It’s January and time for the biggest kick off to the auction season. Car guys and gals flock to the Desert Southwest and Florida for some of the biggest auctions of the year. For those that don’t, or can’t go, it’s almost like watching the Super Bowl on TV. I myself was one of those TV watchers. I keep in touch with guys that are there and watch the auctions on TV. Not only is it entertaining, but also it can give insights in buyers’ attitudes, trends, and what’s popular and what’s lost its luster.
Recently, I enjoyed watching Barrett Jackson; I can tell you there was a wide variety of cars and trends that I saw. Their Saturday night show was amazing. An auction is an auction, and there are some deals, and others that well, you’re jaw drops with amazement. Barrett Jackson does have some wild moments at their auctions, like when the Batmobile was sold last year, and this year, the promotional Burt Reynolds Smokey and the Bandit 1977 Pontiac Trans Am selling for $500,000! What an iconic car that brought back such wonderful memories of that movie. I did feel older though, watching Burt get out of the Trans Am. Seeing him older in the passenger seat and not driving with that sexy smirk, was a little tough. That movie was a favorite of mine growing up. That movie launched the CB craze which was all the rage of that time. Our whole family had handles!
The price of Trans Ams were up as with other Pontiacs. Now, we can’t get all wild and think that the Trans Am in your garage is now worth a fortune after watching this year’s sale. Condition, rarity, and other factors come into play when determining value. An auction is the only way a seller may get more than they expected. It’s true any well-advertised auction that is marketed, and with active bidding, will show what the market is that day for that particular car. The key is “that day in time.” Just like other auctions we have done, The Lambrecht Auction is another great example of marketing and what a car is worth that day in time.
When I was watching, I could see the age of the crowd had changed somewhat. I noticed more younger people were bidding. That’s good! Keep the automotive hobby and history alive.
As in the past couple years, the American Muscle Cars had ticked up and GTO’s, Chevelles, and Mopars were stronger. This is based on the age of the bidders and their youthful memories. Resto-mod conversions were also popular. Pickup trucks were hot because everyone loves a pickup truck. The Cadillacs and Hot Rods still retain their popularity. Those iconic tailfins, they just don’t age and will always be an American treasure. The Impalas just don’t seem to get old and also represented strongly. I saw some adjustment in the 1950’s and a few of the earlier models although Brass Era cars and early luxury cars seemed popular. One item to note, the foreign cars have come on strong. Mercedes, Ferrari, Porsche to name a few. I think that has to do with a lot of new money and viewing them as good investment cars that are popular around the world. A MAJOR trend that isn’t seen as much on the auction shows, but on TV shows and our auctions, is the popularity of project cars, barn finds, and/or survivor cars. This was evident at the January auctions.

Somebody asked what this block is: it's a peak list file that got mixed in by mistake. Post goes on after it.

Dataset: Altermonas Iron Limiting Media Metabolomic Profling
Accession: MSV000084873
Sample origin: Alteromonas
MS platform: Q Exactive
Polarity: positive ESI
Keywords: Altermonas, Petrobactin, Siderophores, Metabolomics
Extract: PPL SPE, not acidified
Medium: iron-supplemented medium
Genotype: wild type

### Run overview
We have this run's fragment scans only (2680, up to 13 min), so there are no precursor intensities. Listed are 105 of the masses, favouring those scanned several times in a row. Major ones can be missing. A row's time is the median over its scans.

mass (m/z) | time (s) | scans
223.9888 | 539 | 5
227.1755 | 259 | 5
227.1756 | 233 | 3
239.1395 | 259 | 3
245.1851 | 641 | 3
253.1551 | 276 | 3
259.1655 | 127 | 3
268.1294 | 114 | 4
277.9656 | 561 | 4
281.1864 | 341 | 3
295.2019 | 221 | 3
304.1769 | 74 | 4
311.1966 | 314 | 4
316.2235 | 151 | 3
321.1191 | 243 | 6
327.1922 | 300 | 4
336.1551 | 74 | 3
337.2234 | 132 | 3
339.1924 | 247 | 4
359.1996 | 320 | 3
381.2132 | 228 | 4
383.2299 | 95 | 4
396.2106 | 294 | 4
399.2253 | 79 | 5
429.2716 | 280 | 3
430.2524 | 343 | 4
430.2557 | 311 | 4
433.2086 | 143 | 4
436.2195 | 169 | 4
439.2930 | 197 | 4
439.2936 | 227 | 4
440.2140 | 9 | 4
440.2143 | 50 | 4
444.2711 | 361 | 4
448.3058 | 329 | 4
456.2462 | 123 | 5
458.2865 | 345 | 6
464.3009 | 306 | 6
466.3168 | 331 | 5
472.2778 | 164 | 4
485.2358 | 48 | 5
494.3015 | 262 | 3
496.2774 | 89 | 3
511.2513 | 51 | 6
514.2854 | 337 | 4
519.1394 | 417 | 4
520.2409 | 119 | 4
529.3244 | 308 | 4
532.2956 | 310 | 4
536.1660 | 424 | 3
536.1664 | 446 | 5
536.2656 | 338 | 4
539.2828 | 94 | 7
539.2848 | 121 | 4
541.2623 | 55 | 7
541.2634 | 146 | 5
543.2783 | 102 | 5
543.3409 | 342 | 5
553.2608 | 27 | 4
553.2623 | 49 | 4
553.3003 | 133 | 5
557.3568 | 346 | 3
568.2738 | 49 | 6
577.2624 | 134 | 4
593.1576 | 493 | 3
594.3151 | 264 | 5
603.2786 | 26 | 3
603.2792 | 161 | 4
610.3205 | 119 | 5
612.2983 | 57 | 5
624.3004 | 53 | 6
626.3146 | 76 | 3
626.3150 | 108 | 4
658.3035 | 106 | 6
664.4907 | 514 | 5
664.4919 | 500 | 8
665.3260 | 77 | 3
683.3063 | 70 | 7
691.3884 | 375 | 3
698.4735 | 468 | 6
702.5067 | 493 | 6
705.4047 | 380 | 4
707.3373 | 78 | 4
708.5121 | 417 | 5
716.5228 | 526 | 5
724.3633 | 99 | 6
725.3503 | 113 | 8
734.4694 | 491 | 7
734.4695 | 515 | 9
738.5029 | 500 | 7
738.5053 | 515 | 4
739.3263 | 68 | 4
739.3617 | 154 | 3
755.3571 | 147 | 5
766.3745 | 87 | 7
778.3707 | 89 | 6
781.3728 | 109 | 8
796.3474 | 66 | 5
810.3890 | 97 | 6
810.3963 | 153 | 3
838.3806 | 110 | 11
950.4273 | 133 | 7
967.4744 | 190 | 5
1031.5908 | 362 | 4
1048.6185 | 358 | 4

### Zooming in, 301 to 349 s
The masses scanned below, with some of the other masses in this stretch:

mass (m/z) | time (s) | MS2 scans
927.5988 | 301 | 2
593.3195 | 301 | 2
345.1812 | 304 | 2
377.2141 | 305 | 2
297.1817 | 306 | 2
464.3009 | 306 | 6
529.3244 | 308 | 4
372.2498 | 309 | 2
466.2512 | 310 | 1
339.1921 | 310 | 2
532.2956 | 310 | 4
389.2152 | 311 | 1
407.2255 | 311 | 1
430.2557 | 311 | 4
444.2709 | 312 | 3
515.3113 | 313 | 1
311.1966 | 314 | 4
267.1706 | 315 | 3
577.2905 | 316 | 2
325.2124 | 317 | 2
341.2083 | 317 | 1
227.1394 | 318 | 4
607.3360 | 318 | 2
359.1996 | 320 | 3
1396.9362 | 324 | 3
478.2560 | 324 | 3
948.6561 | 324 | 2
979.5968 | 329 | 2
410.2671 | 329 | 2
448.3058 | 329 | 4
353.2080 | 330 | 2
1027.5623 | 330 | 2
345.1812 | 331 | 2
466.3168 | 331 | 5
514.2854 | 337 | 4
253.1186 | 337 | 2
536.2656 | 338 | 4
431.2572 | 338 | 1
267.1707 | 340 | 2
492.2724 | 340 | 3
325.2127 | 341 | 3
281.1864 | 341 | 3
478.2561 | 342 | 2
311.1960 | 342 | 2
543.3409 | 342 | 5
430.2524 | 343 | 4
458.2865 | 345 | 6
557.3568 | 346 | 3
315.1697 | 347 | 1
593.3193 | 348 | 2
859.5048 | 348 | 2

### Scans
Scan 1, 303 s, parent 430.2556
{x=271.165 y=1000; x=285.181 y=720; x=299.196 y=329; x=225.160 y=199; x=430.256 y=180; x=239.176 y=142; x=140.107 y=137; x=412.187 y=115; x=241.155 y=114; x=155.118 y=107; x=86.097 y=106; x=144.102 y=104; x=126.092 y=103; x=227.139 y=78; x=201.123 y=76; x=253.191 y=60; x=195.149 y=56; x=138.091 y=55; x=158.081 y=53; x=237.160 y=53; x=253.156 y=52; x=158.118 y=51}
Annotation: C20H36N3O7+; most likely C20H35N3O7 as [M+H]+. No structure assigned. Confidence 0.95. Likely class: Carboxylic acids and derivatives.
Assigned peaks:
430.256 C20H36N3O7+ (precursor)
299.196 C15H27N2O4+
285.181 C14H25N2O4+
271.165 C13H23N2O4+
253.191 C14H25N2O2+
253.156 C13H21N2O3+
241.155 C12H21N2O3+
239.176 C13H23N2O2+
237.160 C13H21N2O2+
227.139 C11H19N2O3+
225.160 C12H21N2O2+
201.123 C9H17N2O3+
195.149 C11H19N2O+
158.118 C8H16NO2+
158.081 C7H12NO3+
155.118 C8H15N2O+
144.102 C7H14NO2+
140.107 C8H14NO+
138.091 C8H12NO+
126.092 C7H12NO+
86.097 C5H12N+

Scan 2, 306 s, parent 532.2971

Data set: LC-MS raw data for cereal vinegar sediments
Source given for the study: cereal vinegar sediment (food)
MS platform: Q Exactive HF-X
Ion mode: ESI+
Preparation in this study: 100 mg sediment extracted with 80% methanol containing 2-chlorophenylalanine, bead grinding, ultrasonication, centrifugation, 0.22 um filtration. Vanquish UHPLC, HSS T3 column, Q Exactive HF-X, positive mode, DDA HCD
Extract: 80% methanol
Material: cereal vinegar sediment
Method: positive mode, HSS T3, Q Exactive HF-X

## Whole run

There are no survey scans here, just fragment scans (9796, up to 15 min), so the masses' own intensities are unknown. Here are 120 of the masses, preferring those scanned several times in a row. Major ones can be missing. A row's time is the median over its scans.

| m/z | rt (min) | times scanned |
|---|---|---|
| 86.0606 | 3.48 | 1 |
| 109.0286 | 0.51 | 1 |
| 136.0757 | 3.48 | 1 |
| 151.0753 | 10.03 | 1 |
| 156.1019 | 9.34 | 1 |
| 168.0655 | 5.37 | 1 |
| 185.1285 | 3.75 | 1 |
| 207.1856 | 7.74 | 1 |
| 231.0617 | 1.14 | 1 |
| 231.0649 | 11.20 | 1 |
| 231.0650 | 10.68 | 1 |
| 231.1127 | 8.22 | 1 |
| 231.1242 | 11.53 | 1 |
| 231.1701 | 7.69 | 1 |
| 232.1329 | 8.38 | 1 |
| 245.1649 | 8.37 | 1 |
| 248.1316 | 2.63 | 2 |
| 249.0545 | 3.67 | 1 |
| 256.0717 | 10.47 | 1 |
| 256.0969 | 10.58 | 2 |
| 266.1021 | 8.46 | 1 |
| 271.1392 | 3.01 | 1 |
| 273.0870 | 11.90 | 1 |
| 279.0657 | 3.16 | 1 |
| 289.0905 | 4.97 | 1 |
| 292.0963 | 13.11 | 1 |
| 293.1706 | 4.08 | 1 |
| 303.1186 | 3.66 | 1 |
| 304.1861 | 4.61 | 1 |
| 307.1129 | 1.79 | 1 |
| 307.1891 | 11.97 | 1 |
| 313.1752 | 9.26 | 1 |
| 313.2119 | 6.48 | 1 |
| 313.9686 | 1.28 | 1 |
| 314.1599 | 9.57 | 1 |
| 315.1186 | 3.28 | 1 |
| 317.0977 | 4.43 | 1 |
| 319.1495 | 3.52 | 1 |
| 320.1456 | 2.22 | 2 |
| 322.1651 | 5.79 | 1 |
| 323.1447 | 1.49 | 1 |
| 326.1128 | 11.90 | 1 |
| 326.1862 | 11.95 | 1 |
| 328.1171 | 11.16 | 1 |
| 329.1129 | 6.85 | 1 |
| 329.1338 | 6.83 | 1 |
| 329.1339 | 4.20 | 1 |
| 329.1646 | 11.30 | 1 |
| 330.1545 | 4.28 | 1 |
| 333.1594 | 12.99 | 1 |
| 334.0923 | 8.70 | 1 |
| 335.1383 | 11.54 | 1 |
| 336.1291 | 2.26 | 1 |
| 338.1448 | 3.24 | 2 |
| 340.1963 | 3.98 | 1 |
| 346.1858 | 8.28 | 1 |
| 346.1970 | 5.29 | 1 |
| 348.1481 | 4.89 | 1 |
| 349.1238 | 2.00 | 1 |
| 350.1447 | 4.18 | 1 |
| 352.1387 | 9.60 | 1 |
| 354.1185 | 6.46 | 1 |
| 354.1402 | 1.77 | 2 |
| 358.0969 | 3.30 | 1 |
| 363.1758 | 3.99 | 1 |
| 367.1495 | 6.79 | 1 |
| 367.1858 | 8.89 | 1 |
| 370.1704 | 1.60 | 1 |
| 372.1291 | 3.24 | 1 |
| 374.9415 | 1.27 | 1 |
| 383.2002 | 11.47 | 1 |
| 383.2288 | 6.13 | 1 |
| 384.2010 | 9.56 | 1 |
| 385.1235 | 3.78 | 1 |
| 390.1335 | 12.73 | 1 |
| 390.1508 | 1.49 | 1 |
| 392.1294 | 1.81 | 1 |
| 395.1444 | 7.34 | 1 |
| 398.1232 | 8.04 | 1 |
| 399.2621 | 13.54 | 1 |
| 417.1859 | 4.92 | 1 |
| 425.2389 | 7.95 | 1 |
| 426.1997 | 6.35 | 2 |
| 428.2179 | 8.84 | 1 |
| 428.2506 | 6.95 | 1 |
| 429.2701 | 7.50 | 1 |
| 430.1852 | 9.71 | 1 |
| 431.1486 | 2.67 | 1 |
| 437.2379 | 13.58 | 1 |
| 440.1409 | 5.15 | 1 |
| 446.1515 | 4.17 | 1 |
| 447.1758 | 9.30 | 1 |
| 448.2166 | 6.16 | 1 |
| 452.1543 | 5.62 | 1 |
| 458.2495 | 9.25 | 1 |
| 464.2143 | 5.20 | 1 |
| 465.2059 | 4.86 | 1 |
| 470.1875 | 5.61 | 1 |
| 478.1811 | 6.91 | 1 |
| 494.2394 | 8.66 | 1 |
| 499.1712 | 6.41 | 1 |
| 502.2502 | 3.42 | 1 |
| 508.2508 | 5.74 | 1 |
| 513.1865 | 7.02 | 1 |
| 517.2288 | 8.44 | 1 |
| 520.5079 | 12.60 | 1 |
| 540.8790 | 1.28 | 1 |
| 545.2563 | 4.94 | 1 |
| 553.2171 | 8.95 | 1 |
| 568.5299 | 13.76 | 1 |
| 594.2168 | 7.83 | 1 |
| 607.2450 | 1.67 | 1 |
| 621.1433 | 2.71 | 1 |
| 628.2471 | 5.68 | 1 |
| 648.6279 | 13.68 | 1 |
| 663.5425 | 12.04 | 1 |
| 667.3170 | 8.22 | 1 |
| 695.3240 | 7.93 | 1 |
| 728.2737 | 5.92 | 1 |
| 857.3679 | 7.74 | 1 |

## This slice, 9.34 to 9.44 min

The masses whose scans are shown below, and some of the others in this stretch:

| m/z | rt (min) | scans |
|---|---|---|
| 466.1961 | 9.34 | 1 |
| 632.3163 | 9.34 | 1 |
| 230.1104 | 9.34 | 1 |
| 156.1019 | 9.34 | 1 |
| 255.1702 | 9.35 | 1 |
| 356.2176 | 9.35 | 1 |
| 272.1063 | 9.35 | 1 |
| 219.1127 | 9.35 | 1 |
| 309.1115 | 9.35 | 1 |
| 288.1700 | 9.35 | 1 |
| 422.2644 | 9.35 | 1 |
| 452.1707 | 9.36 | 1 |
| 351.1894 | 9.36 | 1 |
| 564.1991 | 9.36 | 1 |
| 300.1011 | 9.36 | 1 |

What is different about a “survivor” car? The project cars or field cars let everyone become a bidder and be able to envision what their finished project will look like. Also the parts are getting harder to find for some of these models, and the project or field cars are the only way to get them. The one thing that we have seen is that bidders may be pickier on what they buy with field cars. They need to be mostly complete, rare, or the majority of the vital components there. Kinda like, “ if it looks like a car or truck, it can be a car or truck again.” Good projects bring good money! But only if they are well advertised and sold through an experienced auctioneer.
The most important thing is that auctions are popular, unpredictable, and can bring amazing results. Something is worth what at least 2 people are willing to pay for them. Auctions are exciting and when the auctioneers do their magic, they can bring the money. As sellers, and us auctioneers, it’s important to look at trends and use that information when looking at buying or selling your collection. Seeing what the generational trends are, popularity of models, economy, that’s all-important in making your decision on what you are buying or selling. Right now, it’s a good time to sell and the hobby is strong. Like that old saying, “you make hay when the sun shines.” Well, the sun is shining on the classic car market now, and if you’re thinking of selling, the timing is right and we would like to work with you. Give us a call, let’s talk about the market and your collection.
VanDerBrink Auctions, LLC
1847 80th Ave.
Hardwick, MN 56134